always returns a
value for `x`

. To determine whether the solution is
optimal or feasible, check the solution `status`

.

`status`

— Solution validity indicator

positive integer | `0`

| `-1`

| `-2`

Solution validity indicator, returned as an integer according to the following:

Value | Description |
---|---|

`> 0` | `x` is optimal.
`status` represents the number of
iterations performed during optimization. |

`0` | The maximum number of iterations was reached. The
solution, `x` , may be suboptimal or
infeasible. |

`-1` | The problem appears to be infeasible, that is, the constraint $$Ax\ge b$$ cannot be satisfied. |

`-2` | An unrecoverable numerical error occurred. |

`iA`

— Active inequalities

logical vector of length *m*

Active inequalities, where the equal portion of the inequality is true,
returned as a logical vector of length *m*. If
`iA(`

, then the
*i*) == true*i*th inequality is active for the solution
`x`

.

Use `iA`

to *warm start* a
subsequent `mpcqpsolver`

solution.

`lambda`

— Lagrange multipliers

structure

Lagrange multipliers, returned as a structure with the following fields:

Field | Description |
---|---|

`ineqlin` | Multipliers of the inequality constraints, returned as a
vector of length n. When the solution is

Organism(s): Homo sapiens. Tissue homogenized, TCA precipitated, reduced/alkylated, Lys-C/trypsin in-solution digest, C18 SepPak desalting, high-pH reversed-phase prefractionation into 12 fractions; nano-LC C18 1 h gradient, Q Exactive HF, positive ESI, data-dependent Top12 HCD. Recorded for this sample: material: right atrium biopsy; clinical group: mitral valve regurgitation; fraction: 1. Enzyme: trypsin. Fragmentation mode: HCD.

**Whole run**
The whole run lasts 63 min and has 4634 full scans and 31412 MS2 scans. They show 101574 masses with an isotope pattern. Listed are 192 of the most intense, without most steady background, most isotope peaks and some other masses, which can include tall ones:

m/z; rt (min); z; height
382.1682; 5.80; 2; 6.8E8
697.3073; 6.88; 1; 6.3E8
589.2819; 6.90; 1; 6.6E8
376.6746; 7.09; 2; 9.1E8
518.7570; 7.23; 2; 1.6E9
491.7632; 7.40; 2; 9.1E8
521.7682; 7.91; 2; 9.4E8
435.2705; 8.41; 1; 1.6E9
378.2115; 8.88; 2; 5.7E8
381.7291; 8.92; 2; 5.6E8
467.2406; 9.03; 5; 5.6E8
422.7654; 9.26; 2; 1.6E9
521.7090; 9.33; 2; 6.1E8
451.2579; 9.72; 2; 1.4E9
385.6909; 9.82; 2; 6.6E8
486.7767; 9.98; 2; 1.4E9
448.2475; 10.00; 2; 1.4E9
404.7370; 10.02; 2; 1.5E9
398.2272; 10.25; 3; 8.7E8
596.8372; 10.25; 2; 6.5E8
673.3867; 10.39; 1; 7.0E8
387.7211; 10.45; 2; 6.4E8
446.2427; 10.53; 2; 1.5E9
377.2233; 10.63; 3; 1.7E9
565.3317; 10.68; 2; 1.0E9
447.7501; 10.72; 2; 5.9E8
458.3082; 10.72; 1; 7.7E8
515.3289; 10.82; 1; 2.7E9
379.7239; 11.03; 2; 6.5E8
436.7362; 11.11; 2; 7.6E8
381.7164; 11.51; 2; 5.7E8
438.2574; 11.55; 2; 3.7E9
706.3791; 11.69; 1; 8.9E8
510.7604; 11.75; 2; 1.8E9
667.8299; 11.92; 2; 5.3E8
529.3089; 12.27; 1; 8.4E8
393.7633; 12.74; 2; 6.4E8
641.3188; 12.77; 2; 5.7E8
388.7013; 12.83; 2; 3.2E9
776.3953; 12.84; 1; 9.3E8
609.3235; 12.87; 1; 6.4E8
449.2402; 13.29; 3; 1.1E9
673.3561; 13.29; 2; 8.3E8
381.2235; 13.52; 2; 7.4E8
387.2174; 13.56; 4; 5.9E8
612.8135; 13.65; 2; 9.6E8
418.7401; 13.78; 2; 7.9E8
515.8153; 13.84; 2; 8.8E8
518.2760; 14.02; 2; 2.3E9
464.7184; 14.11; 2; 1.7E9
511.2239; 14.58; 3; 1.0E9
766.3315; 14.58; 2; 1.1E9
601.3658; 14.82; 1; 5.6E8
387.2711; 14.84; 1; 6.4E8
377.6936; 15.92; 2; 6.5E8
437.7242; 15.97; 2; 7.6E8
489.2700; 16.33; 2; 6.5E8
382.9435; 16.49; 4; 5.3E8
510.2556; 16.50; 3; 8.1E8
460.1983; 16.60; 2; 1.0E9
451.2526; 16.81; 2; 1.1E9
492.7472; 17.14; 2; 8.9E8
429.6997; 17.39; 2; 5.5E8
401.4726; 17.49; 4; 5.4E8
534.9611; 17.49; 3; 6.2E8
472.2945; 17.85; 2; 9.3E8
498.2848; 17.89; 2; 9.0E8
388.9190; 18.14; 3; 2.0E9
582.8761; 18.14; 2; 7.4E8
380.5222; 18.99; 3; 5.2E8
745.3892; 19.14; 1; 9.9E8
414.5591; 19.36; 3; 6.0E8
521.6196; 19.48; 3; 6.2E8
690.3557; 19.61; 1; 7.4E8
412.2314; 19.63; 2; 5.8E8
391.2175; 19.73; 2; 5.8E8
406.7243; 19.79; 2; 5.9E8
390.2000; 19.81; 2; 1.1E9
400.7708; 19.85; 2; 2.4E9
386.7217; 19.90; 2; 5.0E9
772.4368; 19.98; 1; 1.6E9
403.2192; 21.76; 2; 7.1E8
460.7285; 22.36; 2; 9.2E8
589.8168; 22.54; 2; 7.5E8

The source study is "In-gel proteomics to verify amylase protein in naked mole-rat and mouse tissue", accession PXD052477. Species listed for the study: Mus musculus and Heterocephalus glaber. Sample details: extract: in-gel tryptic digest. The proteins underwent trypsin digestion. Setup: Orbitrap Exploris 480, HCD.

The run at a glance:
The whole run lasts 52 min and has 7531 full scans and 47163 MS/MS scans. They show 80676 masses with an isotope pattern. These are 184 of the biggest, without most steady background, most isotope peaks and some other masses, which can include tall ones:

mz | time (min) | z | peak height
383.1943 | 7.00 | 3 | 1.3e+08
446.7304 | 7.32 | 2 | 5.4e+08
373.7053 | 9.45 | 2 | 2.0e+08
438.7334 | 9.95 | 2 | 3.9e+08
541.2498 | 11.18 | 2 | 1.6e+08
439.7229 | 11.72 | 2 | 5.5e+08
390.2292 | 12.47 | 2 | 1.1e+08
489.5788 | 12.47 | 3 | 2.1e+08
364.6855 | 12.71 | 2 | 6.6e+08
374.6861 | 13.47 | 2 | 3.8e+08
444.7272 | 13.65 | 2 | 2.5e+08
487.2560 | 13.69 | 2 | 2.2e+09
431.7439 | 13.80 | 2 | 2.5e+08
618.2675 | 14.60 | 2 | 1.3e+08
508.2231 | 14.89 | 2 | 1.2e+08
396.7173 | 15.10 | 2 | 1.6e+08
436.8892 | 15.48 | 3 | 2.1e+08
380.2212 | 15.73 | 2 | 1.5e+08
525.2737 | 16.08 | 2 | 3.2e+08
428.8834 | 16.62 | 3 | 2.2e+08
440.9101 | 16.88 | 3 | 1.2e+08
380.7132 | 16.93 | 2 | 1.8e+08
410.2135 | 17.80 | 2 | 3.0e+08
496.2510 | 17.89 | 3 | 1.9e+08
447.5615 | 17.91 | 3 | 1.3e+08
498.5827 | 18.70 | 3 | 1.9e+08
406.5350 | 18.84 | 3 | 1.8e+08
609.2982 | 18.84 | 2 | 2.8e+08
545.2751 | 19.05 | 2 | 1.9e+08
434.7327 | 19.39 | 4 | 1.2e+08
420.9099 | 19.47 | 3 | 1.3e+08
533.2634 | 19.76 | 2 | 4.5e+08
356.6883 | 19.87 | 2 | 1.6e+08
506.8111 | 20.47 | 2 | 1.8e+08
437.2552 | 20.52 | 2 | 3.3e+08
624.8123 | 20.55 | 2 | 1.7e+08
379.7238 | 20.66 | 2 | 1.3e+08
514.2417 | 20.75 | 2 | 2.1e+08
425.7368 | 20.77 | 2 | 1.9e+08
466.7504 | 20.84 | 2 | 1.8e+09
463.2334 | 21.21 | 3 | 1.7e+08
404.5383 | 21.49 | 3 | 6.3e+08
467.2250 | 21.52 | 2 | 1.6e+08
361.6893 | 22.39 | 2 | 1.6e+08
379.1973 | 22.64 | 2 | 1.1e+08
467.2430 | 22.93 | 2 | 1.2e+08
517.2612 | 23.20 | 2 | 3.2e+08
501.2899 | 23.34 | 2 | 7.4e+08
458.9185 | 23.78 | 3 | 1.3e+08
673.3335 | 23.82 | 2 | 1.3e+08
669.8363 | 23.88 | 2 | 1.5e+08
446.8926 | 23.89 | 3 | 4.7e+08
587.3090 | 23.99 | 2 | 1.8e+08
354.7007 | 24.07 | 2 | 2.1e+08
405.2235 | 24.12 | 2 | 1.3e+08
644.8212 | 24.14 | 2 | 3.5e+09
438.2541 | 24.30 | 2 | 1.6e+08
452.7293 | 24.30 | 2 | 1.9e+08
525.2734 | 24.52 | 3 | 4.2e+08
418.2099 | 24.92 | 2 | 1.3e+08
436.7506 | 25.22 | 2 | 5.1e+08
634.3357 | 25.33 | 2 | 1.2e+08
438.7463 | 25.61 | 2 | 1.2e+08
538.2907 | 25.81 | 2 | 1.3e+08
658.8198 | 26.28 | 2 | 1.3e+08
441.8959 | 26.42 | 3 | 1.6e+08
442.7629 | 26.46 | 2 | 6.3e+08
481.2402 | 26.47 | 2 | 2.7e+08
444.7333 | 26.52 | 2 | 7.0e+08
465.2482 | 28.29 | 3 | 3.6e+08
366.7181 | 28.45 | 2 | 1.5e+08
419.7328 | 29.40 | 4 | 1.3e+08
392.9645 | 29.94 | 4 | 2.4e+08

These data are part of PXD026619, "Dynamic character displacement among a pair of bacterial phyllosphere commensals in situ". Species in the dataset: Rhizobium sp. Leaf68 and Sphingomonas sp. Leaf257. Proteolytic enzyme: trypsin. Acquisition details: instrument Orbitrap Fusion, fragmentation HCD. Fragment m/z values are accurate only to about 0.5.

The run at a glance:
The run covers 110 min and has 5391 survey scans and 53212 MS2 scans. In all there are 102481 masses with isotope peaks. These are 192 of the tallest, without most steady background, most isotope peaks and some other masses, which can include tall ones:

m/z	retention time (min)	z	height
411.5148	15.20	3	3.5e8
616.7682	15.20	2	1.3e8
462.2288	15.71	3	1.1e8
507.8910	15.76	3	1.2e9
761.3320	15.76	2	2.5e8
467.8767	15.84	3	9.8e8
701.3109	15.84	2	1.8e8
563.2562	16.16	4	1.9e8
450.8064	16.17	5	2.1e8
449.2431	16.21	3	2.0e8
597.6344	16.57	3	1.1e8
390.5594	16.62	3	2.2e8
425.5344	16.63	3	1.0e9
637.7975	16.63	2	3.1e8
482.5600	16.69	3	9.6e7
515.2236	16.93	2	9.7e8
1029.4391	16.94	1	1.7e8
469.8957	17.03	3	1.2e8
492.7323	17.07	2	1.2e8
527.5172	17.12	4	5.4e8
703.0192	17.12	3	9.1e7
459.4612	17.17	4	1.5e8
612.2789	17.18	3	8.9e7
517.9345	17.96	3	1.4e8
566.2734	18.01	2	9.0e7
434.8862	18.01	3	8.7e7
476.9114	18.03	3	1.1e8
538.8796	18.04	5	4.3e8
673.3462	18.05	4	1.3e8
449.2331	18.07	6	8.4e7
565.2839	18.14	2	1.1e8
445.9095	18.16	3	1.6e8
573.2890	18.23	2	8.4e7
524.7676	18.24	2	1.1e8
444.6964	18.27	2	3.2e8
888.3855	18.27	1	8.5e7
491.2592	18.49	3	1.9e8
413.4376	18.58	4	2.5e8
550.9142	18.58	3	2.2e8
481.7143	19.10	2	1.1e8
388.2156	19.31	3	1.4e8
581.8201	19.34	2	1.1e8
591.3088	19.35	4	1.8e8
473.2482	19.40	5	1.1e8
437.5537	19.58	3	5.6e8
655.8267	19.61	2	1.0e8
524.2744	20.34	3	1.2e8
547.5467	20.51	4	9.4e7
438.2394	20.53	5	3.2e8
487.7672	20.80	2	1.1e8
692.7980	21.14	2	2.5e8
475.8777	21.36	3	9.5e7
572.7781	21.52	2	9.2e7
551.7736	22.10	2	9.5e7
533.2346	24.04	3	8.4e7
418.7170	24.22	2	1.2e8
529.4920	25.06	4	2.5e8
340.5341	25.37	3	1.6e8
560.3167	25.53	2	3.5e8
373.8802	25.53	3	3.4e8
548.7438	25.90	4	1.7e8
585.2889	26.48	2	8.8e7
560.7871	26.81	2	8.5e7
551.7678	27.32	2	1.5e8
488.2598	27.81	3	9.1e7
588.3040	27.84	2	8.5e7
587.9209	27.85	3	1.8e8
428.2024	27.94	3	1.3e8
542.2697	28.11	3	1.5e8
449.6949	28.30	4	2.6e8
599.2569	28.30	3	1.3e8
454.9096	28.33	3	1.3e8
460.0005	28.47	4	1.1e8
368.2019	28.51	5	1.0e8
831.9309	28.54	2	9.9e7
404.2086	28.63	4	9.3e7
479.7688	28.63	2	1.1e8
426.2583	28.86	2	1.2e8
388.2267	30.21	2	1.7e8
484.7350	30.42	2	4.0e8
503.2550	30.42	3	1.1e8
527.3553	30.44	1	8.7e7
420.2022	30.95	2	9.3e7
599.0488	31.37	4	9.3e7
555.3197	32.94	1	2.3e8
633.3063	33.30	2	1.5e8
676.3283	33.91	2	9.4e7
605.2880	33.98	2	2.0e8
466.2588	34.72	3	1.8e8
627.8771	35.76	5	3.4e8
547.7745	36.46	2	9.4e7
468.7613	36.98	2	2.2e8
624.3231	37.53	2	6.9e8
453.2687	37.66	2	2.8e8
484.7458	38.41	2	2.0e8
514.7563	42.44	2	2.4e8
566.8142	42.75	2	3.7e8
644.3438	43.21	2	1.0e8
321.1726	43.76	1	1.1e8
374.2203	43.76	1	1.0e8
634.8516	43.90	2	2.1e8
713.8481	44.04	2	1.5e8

optimal, the elements of `ineqlin` are
nonnegative. |

`eqlin` | Multipliers of the equality constraints, returned as a
vector of length q. There are no sign
restrictions in the optimal solution. |

## Tips

The KWIK algorithm requires that the Hessian matrix,

*H*, be positive definite. When calculating`Linv`

, use:`[L, p] = chol(H,'lower');`

If

*p*= 0, then*H*is positive definite. Otherwise,*p*is a positive integer.`mpcqpsolver`

provides access to the QP solver used by Model Predictive Control Toolbox™ software. Use this command to solve QP problems in your own custom MPC applications.

## Algorithms

`mpcqpsolver`

solves the QP problem using an active-set method, the
KWIK algorithm, based on [1]. For more information, see
QP Solvers.

## References

[1] Schmid, C., and L.T. Biegler.
‘Quadratic Programming Methods for Reduced Hessian SQP’. *Computers & Chemical Engineering* 18, no. 9 (September 1994):
817–32. https://doi.org/10.1016/0098-1354(94)E0001-4.

## Extended Capabilities

### C/C++ Code Generation

Generate C and C++ code using MATLAB® Coder™.

Usage notes and limitations:

You can use

`mpcqpsolver`

as a general-purpose QP solver that supports code generation. Create the function`myCode`

that uses`mpcqpsolver`

.function [out1,out2] = myCode(in1,in2) %#codegen ... [x,status] = mpcqpsolver(Linv,f,A,b,Aeq,Beq,iA0,options); ...

Generate C code with MATLAB

^{®}Coder™.func = 'myCode'; cfg = coder.config('mex'); % or 'lib', 'dll' codegen('-config',cfg,func,'-o',func);

For code generation, use the same precision for all real inputs, including options. Configure the precision as

`'double'`

or`'single'`

using`mpcqpsolverOptions`

.

## Version History

**Introduced in R2015b**

### R2020a: `mpcqpsolver`

will be removed

`mpcqpsolver`